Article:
Getting back to our product focused Tuesday posts, today’s post will take a look at a decades old technology that we still see a need for today- the DTL Sanitary Blender. We’re going to cover the theory of operation and an example of a customer we recently worked with to solve a problem they were having introducing a dry powder into a liquid.
To begin, the DTL sanitary blenders are used for the incorporation of a dry ingredient into a wet one. A DTL or Tri blender basically consists of a centrifugal pump head and impeller mounted in such an orientation that the normal suction port, or inlet, is pointed upward. The inlet piping consists of a tube-within-a-tube arrangement- preventing wet-dry mixing and the prewetting phenomena.
The liquid inlet is mounted tangentially. The liquid entering the blender mixing chamber enters in the same direction the impeller is rotating. The impeller then strikes the liquid and accelerates it. Minimal splashing of liquid occurs which is how we can keep the power in the inlet tube dry. If splashing does occur, prewetting may occur and the powder tube can plug up.
The next element of the DTL blender is the discharge screen. As liquid is accelerated out of the pump chamber it strikes the blender screen creating a natural back pressure, forcing liquid back toward the eye of the impeller. This forms a hollow envelope into which the powder is introduced by the natural suction of the blender. This means that if the blender is operating properly, the inlet tube is always dry.
Now that we’ve covered the general operating parts of the DTL sanitary blender, let’s take a look at two auxiliary components that are just as important- the feed and discharge pumps. All DTL blender set ups will require a feed pump. It is important to maintain a constant flow of liquid through the blender. Constant flow helps maintain a constant vacuum. Without a constant vacuum the powder addition rates will vary. If the blender is just running in a recirculation mode (normally pumping out of a tank, through the blender and back into the tank) a discharge pump in normally not required.
If there is a long distance of piping downstream of the blender, a discharge pump may be required. Too much back pressure on the blender will reduce the vacuum resulting in diminished blending. Increasing viscosity may also result in the necessity of a discharge pump. As powders are incorporated into liquids, viscosity tends to go up, so we need to size based on the final viscosity of the product.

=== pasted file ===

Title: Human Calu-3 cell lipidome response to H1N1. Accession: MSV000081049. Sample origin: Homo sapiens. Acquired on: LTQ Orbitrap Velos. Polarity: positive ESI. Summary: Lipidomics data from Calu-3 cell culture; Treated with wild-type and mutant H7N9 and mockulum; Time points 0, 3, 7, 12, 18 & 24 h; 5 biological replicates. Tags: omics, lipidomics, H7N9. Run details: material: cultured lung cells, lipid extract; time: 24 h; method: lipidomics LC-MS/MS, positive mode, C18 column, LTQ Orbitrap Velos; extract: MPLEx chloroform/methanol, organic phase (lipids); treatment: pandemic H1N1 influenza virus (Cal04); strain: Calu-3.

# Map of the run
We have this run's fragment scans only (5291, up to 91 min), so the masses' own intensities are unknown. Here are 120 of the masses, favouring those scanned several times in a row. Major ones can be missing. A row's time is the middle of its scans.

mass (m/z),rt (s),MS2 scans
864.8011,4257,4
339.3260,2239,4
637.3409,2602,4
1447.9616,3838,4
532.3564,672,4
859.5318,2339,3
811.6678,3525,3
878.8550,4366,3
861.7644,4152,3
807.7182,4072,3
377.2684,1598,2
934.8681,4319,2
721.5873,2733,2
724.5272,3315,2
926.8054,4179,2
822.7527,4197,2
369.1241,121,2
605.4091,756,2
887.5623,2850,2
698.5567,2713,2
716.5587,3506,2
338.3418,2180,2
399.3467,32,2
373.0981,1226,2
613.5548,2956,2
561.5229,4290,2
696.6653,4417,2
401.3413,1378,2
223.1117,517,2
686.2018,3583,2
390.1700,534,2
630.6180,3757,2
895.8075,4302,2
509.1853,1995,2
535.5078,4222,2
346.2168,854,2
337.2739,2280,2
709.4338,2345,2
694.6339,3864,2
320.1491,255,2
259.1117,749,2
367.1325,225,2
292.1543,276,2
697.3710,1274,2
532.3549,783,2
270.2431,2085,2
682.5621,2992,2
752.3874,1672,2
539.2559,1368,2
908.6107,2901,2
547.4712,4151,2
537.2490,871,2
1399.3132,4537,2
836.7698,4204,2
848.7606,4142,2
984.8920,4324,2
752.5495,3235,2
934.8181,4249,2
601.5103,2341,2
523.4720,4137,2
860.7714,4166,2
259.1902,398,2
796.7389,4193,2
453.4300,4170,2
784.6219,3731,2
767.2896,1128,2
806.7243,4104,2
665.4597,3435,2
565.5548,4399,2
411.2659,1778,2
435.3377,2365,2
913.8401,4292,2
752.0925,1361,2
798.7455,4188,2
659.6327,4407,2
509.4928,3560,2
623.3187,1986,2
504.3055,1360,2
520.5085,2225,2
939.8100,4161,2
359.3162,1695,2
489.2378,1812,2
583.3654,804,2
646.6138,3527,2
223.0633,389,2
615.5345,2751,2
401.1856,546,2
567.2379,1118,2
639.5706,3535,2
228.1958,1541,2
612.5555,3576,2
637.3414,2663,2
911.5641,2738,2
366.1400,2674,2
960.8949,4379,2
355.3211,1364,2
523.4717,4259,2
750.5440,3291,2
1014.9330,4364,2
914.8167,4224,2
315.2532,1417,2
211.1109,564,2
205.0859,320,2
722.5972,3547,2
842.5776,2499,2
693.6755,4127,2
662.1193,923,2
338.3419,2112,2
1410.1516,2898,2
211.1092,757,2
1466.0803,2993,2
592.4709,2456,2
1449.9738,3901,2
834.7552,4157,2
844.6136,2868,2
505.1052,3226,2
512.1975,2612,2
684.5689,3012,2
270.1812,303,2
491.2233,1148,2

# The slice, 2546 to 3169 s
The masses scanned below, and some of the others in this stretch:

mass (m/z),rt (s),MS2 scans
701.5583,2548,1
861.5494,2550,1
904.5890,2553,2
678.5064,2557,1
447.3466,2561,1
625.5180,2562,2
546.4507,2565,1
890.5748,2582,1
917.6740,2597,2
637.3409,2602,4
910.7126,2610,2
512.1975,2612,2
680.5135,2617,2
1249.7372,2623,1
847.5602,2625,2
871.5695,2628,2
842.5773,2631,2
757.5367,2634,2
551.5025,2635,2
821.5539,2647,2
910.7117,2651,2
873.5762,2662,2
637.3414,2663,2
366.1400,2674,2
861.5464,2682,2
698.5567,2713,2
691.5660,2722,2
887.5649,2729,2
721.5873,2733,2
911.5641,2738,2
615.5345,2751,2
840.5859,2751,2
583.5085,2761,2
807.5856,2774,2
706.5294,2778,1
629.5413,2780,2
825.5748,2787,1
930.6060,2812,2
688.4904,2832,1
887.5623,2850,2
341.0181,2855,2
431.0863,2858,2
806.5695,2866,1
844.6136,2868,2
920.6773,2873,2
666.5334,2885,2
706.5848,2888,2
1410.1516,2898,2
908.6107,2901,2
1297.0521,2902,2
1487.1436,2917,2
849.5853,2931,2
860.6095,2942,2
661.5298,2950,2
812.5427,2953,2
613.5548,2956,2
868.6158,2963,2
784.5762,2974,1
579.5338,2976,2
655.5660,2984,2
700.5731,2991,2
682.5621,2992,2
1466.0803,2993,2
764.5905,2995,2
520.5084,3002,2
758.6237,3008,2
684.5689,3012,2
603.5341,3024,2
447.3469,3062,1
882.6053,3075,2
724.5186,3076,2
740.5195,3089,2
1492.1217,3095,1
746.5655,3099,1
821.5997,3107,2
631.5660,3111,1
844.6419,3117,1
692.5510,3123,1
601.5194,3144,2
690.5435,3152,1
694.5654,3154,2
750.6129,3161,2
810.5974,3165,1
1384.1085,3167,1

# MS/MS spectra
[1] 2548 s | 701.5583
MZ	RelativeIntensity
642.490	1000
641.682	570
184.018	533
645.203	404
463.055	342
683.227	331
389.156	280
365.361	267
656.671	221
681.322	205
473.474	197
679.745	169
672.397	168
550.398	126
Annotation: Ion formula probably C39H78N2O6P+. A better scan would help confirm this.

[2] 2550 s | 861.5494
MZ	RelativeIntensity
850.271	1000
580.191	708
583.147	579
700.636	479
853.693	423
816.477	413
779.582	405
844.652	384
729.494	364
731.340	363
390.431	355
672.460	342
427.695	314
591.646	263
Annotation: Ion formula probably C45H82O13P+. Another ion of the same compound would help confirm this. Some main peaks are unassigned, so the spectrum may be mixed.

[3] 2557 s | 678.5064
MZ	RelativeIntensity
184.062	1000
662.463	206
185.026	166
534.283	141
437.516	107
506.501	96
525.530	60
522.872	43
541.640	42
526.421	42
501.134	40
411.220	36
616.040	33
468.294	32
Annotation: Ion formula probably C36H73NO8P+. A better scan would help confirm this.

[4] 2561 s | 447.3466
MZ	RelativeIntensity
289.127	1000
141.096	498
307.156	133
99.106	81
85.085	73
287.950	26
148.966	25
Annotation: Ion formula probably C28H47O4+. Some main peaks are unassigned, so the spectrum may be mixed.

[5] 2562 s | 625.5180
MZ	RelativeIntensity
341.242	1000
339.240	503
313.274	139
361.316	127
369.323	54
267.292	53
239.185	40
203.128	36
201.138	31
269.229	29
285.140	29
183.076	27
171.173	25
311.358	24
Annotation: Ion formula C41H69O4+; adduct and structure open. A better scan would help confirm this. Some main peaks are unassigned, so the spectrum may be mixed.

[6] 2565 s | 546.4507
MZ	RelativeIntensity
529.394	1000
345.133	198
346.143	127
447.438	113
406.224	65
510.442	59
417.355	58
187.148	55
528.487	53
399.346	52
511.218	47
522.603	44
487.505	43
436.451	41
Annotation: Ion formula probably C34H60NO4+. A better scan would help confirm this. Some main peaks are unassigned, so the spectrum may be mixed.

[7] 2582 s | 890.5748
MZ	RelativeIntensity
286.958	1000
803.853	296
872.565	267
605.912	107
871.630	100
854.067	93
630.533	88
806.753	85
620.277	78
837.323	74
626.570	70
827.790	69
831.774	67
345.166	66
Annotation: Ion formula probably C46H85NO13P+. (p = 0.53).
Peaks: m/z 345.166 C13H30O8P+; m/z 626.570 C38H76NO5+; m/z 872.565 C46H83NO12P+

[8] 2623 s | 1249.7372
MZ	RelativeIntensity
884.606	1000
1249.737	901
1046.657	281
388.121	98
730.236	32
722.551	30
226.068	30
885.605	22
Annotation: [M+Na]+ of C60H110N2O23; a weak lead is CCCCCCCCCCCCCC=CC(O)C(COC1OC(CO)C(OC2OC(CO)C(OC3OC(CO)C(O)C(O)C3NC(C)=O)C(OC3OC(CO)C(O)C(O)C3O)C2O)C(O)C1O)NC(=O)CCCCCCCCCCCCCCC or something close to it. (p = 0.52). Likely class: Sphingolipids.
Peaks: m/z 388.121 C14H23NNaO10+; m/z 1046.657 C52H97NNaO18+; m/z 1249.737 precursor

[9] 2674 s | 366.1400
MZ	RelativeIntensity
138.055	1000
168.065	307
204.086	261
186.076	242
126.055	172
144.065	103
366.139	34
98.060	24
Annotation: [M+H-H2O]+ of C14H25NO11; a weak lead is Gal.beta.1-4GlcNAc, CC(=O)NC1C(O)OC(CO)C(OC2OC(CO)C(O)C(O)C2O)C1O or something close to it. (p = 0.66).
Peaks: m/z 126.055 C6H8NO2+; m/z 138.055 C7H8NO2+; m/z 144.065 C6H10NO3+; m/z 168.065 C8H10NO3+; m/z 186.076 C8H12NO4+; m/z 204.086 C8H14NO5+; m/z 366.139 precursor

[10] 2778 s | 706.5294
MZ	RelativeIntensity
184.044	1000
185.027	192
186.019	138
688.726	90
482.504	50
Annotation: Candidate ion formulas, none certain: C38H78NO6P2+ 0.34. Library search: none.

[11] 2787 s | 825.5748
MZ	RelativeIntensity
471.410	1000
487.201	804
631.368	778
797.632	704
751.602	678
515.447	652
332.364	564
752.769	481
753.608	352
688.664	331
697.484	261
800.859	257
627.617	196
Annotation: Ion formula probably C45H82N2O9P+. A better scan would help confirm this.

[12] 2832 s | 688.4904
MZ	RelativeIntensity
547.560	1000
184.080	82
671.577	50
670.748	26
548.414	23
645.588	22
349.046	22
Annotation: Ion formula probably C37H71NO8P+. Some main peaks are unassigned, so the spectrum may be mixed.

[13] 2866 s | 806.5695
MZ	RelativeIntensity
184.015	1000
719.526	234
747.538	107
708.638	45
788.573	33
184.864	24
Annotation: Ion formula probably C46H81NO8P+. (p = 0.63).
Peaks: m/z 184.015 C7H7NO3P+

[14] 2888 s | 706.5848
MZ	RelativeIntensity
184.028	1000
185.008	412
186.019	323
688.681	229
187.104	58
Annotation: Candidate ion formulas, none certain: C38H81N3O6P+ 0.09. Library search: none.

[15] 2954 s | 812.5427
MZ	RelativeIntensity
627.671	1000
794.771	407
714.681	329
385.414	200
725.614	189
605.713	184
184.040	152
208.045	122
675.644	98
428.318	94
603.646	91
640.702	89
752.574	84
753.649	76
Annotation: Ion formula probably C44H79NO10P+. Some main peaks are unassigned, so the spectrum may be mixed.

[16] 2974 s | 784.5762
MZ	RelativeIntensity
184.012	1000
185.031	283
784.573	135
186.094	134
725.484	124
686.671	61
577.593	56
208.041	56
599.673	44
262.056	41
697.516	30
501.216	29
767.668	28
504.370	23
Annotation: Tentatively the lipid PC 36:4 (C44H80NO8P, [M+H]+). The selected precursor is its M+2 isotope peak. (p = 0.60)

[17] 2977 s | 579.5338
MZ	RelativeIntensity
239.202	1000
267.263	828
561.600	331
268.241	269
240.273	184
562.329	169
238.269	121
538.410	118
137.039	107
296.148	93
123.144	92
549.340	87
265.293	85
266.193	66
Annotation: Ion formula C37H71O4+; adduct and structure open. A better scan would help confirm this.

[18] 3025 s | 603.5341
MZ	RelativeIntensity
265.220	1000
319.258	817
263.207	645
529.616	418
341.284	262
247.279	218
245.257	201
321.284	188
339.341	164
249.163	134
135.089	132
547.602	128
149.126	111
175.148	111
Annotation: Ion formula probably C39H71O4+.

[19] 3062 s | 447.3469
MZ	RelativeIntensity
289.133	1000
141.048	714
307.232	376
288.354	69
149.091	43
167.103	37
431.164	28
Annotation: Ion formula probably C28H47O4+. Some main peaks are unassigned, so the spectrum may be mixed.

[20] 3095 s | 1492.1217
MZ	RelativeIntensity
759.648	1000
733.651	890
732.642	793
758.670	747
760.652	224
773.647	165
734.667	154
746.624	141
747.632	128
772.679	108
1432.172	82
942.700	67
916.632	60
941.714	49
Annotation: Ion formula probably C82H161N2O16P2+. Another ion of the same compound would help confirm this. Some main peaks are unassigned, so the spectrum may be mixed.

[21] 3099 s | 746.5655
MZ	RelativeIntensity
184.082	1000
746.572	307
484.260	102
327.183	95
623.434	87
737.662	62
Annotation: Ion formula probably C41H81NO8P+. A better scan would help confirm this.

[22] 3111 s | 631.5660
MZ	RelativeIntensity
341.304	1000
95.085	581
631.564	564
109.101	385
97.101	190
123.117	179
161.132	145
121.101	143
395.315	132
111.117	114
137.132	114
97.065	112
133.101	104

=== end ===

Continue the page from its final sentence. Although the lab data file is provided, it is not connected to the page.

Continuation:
As the viscosity climbs, we will need a discharge pump to maintain vacuum and pump product downstream. While the blender itself is a pump, when used as a pump, back pressure climbs, and the liquid envelope collapses. Depending on the viscosity of product, either a PD or a centrifugal discharge pump can be used. For more help sizing your feed and discharge pumps, contact Holland today.
DTL Sanitary Blender Incorporated with a Stainless Steel Table Assembly
Getting back to applications we can use the DTL sanitary blender in, let’s look at a recent application a Holland Sales engineer encountered. Working with an end user, we found that their operators were having trouble lifting heavy bulk powder bags and dumping them into open top blend kettles. In addition to this physically taxing exercise, the side mount mixer they were using to incorporate the powder wasn’t functioning effectively. To solve this problem, Holland worked with the end user to size and design a DTL set up that incorporated a table station that made for more ergonomic dry ingredient addition. In addition to boosting throughput and consistency of dry ingredient incorporation, we were also able to make the operators job’s easier and plant managers job more stress free.
These practical, effective solutions are hallmarks of Holland. Contact a Holland Sales representative today to see how we can incorporate this technology into your next application.